NEW! Canadian Military History Trivia Challenge

Bracing for impact

HMCS Harry DeWolf crew exercise onboard during warm weather trails in May 2021.
Cpl. Simon Arcand/CAF/Combat Camera

Military careers are hard on the body, particularly the joints. 

Personnel regularly lift and carry heavy loads, and occasionally something very heavy (like injured or wounded colleagues). 

When marching, army personnel lug between 35 and 50 kilograms—rations, heavy boots, protective gear, weapons and ammunition—and most military jobs require squatting, twisting and climbing. 

Add to that the physical training and sports that keep personnel fit enough to do their jobs, and it’s no wonder lower extremity strains and sprains account for more than a quarter of serious injuries in the Canadian Armed Forces. One in 10 regular force personnel develop repetitive strain injury in the thigh and knee. 

Studies indicate nearly a
quarter of serving members have chronic arthritis pain, as do more than a third of veterans. 

Injuries accumulated in youth often show up later in life as pain, inflammation, stiffness, swelling and loss of flexibility. 

It can prevent military personnel from doing their jobs, so the “suck it up, buttercup,” mentality is not a valid approach to injury. Rehabilitation of minor injuries can prevent major problems later, and exercise and the use of assistive devices, such as simple braces, may stave off surgery.

All CAF personnel need to be capable of digging, extracting a
casualty from a vehicle, building a sandbag fortification and carrying a stretcher, among other basic tasks. Fitness levels are measured each year in tests that include 20-metre sprints and dragging, lifting and loading sandbags. These tasks and tests are a significant stress on the knees in particular.

Knees are prone to osteoarthritis, also known as wear-and-tear arthritis. It is caused by deterioration of cartilage: the rubbery, slippery material cushioning the ends of the four bones that meet at the knee.

Deterioration can be caused by repetitive movements, such as squatting, high-impact exercise like marching or by banging or twisting the knee.

Since cartilage cannot be regrown (though scientists are working on it), knee injury sufferers are left to rehabilitate the joint as best as possible and manage pain with heat and cold packs, anti-inflammatory drugs and compression braces. The final option is knee-replacement surgery.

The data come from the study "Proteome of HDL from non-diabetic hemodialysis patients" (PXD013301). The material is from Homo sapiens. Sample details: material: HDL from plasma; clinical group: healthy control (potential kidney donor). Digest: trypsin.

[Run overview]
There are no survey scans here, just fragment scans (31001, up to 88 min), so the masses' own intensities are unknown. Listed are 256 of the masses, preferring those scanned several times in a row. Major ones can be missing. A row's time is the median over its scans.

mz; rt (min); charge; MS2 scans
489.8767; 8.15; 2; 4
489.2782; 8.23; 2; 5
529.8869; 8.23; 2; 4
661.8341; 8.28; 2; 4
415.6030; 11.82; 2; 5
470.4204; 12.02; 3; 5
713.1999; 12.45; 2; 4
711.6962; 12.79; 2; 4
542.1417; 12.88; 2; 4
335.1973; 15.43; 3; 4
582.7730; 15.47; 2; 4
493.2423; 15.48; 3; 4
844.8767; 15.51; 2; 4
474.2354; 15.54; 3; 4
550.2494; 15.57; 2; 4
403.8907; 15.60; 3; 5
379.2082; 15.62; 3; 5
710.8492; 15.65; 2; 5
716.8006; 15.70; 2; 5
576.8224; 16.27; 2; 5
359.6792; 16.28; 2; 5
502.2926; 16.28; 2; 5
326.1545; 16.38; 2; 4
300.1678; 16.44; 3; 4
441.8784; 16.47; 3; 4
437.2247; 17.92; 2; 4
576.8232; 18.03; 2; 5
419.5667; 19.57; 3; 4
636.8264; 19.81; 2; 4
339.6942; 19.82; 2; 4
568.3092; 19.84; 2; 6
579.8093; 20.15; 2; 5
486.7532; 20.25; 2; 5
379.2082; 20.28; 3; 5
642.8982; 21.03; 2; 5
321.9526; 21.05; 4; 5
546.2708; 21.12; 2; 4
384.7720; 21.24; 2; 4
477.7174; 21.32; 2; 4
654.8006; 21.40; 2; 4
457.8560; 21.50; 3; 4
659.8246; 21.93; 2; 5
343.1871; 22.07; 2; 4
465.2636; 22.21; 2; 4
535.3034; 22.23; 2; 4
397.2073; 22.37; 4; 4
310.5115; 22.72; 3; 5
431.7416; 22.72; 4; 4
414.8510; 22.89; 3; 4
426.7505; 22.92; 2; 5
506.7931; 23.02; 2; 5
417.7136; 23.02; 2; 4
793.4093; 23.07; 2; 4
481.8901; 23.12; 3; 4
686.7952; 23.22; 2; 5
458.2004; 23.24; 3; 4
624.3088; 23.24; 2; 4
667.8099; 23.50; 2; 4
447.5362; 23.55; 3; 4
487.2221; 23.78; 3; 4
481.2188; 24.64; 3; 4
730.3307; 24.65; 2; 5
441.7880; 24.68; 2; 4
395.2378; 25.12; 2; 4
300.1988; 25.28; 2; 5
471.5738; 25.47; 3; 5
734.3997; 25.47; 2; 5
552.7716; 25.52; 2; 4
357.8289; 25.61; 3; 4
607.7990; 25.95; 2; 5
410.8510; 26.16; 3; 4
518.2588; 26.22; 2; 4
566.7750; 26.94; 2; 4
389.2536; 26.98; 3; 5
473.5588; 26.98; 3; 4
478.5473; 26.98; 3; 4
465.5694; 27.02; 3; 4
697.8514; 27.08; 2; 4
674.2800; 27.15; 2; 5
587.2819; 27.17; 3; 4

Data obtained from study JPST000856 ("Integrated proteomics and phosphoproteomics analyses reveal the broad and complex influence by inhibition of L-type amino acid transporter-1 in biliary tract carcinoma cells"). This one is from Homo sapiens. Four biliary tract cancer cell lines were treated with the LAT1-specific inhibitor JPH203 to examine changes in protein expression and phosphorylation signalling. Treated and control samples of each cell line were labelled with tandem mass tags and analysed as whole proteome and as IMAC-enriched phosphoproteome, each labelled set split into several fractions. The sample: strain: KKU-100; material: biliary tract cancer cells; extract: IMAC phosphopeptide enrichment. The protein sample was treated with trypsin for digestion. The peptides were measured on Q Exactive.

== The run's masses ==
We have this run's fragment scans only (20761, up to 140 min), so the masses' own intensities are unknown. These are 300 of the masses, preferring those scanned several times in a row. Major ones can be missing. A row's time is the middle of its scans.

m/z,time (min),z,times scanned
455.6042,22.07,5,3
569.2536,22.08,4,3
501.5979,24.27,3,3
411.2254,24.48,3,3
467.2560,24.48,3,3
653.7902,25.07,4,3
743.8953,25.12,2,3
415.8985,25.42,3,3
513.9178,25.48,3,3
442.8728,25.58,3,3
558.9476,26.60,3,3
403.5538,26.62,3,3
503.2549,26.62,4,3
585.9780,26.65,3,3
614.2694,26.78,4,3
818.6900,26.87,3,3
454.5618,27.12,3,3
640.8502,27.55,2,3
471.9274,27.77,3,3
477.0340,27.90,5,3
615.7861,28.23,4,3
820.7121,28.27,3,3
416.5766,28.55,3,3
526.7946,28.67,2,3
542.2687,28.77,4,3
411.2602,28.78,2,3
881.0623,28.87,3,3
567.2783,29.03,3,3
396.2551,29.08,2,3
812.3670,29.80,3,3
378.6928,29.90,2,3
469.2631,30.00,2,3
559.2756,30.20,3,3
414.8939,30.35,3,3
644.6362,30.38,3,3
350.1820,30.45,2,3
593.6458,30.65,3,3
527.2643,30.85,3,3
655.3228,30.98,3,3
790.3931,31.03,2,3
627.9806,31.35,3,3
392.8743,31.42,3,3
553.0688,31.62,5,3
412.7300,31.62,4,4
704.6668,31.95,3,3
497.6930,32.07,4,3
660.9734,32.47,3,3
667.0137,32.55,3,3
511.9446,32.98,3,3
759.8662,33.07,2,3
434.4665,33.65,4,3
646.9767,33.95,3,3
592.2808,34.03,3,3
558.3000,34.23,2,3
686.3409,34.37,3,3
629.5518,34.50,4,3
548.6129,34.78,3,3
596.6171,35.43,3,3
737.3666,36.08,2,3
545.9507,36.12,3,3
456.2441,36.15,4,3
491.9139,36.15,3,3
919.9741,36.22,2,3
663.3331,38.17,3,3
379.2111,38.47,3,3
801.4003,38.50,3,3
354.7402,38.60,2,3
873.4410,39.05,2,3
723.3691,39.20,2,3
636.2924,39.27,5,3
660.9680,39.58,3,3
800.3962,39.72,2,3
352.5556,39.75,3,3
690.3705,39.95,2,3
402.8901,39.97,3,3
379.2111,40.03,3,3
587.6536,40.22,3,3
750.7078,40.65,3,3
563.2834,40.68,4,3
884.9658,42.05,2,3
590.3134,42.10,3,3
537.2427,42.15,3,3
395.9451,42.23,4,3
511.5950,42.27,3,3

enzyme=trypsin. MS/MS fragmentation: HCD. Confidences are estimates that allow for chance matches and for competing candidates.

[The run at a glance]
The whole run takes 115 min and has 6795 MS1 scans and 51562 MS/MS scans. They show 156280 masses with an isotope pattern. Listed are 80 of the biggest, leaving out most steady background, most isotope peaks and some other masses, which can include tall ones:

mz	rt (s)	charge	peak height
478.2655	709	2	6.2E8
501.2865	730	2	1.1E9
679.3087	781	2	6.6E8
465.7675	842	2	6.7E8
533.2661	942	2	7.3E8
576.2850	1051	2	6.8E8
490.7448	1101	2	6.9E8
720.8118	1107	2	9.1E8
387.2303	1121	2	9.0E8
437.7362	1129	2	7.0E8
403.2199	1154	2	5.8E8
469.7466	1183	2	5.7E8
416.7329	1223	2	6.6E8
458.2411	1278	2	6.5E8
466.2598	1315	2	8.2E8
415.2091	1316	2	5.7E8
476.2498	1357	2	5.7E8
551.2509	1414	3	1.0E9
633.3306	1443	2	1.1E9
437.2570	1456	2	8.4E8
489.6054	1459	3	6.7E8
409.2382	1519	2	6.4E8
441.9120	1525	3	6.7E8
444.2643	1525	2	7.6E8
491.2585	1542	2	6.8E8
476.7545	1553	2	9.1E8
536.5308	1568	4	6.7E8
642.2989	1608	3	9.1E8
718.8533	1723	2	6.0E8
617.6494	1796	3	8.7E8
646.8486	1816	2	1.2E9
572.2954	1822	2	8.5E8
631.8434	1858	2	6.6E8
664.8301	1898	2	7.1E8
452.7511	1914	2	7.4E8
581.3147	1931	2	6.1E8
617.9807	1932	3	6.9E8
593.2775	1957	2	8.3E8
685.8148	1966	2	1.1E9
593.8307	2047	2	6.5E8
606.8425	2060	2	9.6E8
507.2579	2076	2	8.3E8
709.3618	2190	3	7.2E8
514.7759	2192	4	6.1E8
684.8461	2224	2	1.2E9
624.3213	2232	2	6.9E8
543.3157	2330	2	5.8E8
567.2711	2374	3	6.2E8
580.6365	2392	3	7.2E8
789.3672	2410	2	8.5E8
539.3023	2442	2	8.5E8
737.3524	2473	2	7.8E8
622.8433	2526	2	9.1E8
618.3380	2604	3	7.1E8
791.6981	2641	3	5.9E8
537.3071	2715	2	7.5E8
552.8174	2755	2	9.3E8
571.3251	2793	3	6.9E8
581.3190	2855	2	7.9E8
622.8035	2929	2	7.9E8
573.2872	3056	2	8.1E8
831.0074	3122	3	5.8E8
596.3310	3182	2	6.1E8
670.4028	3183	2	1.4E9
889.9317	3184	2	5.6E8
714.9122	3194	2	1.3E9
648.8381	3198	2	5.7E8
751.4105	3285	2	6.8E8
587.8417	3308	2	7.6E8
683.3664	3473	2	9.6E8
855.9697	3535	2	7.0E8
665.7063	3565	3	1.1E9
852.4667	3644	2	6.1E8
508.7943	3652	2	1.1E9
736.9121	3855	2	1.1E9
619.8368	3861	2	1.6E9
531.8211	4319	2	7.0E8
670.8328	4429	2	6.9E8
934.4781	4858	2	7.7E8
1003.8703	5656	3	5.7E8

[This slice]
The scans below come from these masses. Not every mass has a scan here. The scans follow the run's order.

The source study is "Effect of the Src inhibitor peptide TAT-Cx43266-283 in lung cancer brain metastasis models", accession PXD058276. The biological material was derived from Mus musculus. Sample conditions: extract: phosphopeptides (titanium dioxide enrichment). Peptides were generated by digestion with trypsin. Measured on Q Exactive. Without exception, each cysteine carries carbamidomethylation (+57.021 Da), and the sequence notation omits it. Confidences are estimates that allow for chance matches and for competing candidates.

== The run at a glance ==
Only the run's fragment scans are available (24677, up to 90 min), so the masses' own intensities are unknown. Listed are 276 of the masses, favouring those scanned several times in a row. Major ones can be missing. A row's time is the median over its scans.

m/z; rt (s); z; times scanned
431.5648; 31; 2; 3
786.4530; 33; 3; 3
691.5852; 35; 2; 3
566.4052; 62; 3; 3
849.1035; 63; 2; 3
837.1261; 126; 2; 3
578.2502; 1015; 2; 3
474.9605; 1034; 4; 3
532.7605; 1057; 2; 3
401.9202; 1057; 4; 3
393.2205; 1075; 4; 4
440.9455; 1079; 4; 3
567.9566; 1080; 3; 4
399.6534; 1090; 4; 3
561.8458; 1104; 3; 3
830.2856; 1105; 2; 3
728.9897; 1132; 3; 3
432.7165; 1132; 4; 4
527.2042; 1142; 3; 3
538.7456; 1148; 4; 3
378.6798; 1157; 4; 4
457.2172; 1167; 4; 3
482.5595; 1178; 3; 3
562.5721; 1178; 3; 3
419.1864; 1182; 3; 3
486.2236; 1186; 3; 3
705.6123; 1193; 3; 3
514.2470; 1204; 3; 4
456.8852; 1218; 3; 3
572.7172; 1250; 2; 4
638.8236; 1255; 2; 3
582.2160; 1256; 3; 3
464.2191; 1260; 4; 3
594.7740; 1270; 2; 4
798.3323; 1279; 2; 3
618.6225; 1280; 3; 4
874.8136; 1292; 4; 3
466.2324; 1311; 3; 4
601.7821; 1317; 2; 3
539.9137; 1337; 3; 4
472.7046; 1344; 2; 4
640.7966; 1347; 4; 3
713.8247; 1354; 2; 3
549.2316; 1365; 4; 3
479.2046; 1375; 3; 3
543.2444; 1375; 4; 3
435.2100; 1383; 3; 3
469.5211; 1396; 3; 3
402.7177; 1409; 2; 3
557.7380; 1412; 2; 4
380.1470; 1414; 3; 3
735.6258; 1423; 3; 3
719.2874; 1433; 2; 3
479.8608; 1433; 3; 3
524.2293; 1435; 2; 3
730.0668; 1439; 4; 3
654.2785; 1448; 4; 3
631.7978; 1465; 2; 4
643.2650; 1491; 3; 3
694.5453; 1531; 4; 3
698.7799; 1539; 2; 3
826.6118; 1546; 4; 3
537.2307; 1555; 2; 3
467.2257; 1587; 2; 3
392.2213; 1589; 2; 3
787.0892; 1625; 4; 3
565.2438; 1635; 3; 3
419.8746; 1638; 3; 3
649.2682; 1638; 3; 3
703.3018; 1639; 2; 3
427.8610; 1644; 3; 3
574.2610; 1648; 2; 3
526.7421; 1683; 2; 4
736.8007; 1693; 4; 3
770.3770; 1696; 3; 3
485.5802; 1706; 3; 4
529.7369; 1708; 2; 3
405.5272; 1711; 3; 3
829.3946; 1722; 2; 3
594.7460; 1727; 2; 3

But wouldn’t it be nice if wear and tear and injury could be prevented? Militaries around the world are exploring the possibilities. 

In the United Kingdom, stretching and strengthening exercises reduced knee pain of recruits in heavy training by 75 per cent. 

Finnish researchers suggest rehabilitation could be better targeted (and more quickly started) if deformed tissue and leakage of protective fluid from cartilage is diagnosed sooner. 

Australian researchers found reserve soldiers undergo the same training as regular troops but suffer more knee injuries. They recommended more physical training for the part-timers and a slower increase of load-bearing work. 

The German military is testing knee braces to see which best stabilizes the joint under different conditions—running, climbing stairs, lifting heavy objects. Bracing “might be a cheap and efficient alternative” to prevent injuries such as meniscus tears and osteoarthritis, concluded researchers. 

A decade ago, the American Defense Advanced Research Projects Agency (DARPA)—the big guns in Western military research—created a program to address musculoskeletal injury, the No. 1 reason for U.S. military discharges. 

DARPA funds research into stabilizing and reducing joint stress, which sped up development of exoskeletons and mechanically assisted knee braces. 

And, of course, it wouldn’t hurt if this research also helped meet another of its goals—augmenting human capabilities to enable personnel to run further, lift heavier loads, sleep less, see in the dark, etc. It’s called human performance enhancement. 

In Canada, the Department of National Defence collaborated with Halifax-based Spring Loaded Technology to test a knee brace that stores energy as the knee is bent, then uses that energy to help carry the load when the leg is extended. 

It held up to military testing in 2016. Soldiers wearing the brace could do 26 per cent more leg presses and 10 per cent more leg squats when loaded with 45 kilograms. 

A soldier with a meniscus injury saw even greater improvements, doing seven times as many loaded squats and 10 times as many leg presses using the brace. 

While the army helped with the research, a spokesman for the CAF says it does not use the brace. Militaries around the world are testing various power-assist knee braces but uptake has been slow. 

Dozens of companies around the world have begun marketing so-called bionic knee braces, chiefly to consumers, at prices starting at about $1,500 and rocketing upward, depending on the degree of physical assistance provided and technology used.

These braces could save a lot of pain for people with sore knees and ailing health-care budgets alike. 

More than 75,000 knee replacements were performed in Canada in 2019-2020, at an average cost of $10,500, not counting rehabilitation. That’s nearly a billion dollars. Every year. 

But health-care budgets, like those of the military, have many demands so it will likely be a while before we regularly see bionic knee braces on our family, friends and defenders of the country. 

Sign up today for a FREE download of Canada’s War Stories

Free e-book

An informative primer on Canada’s crucial role in the Normandy landing, June 6, 1944.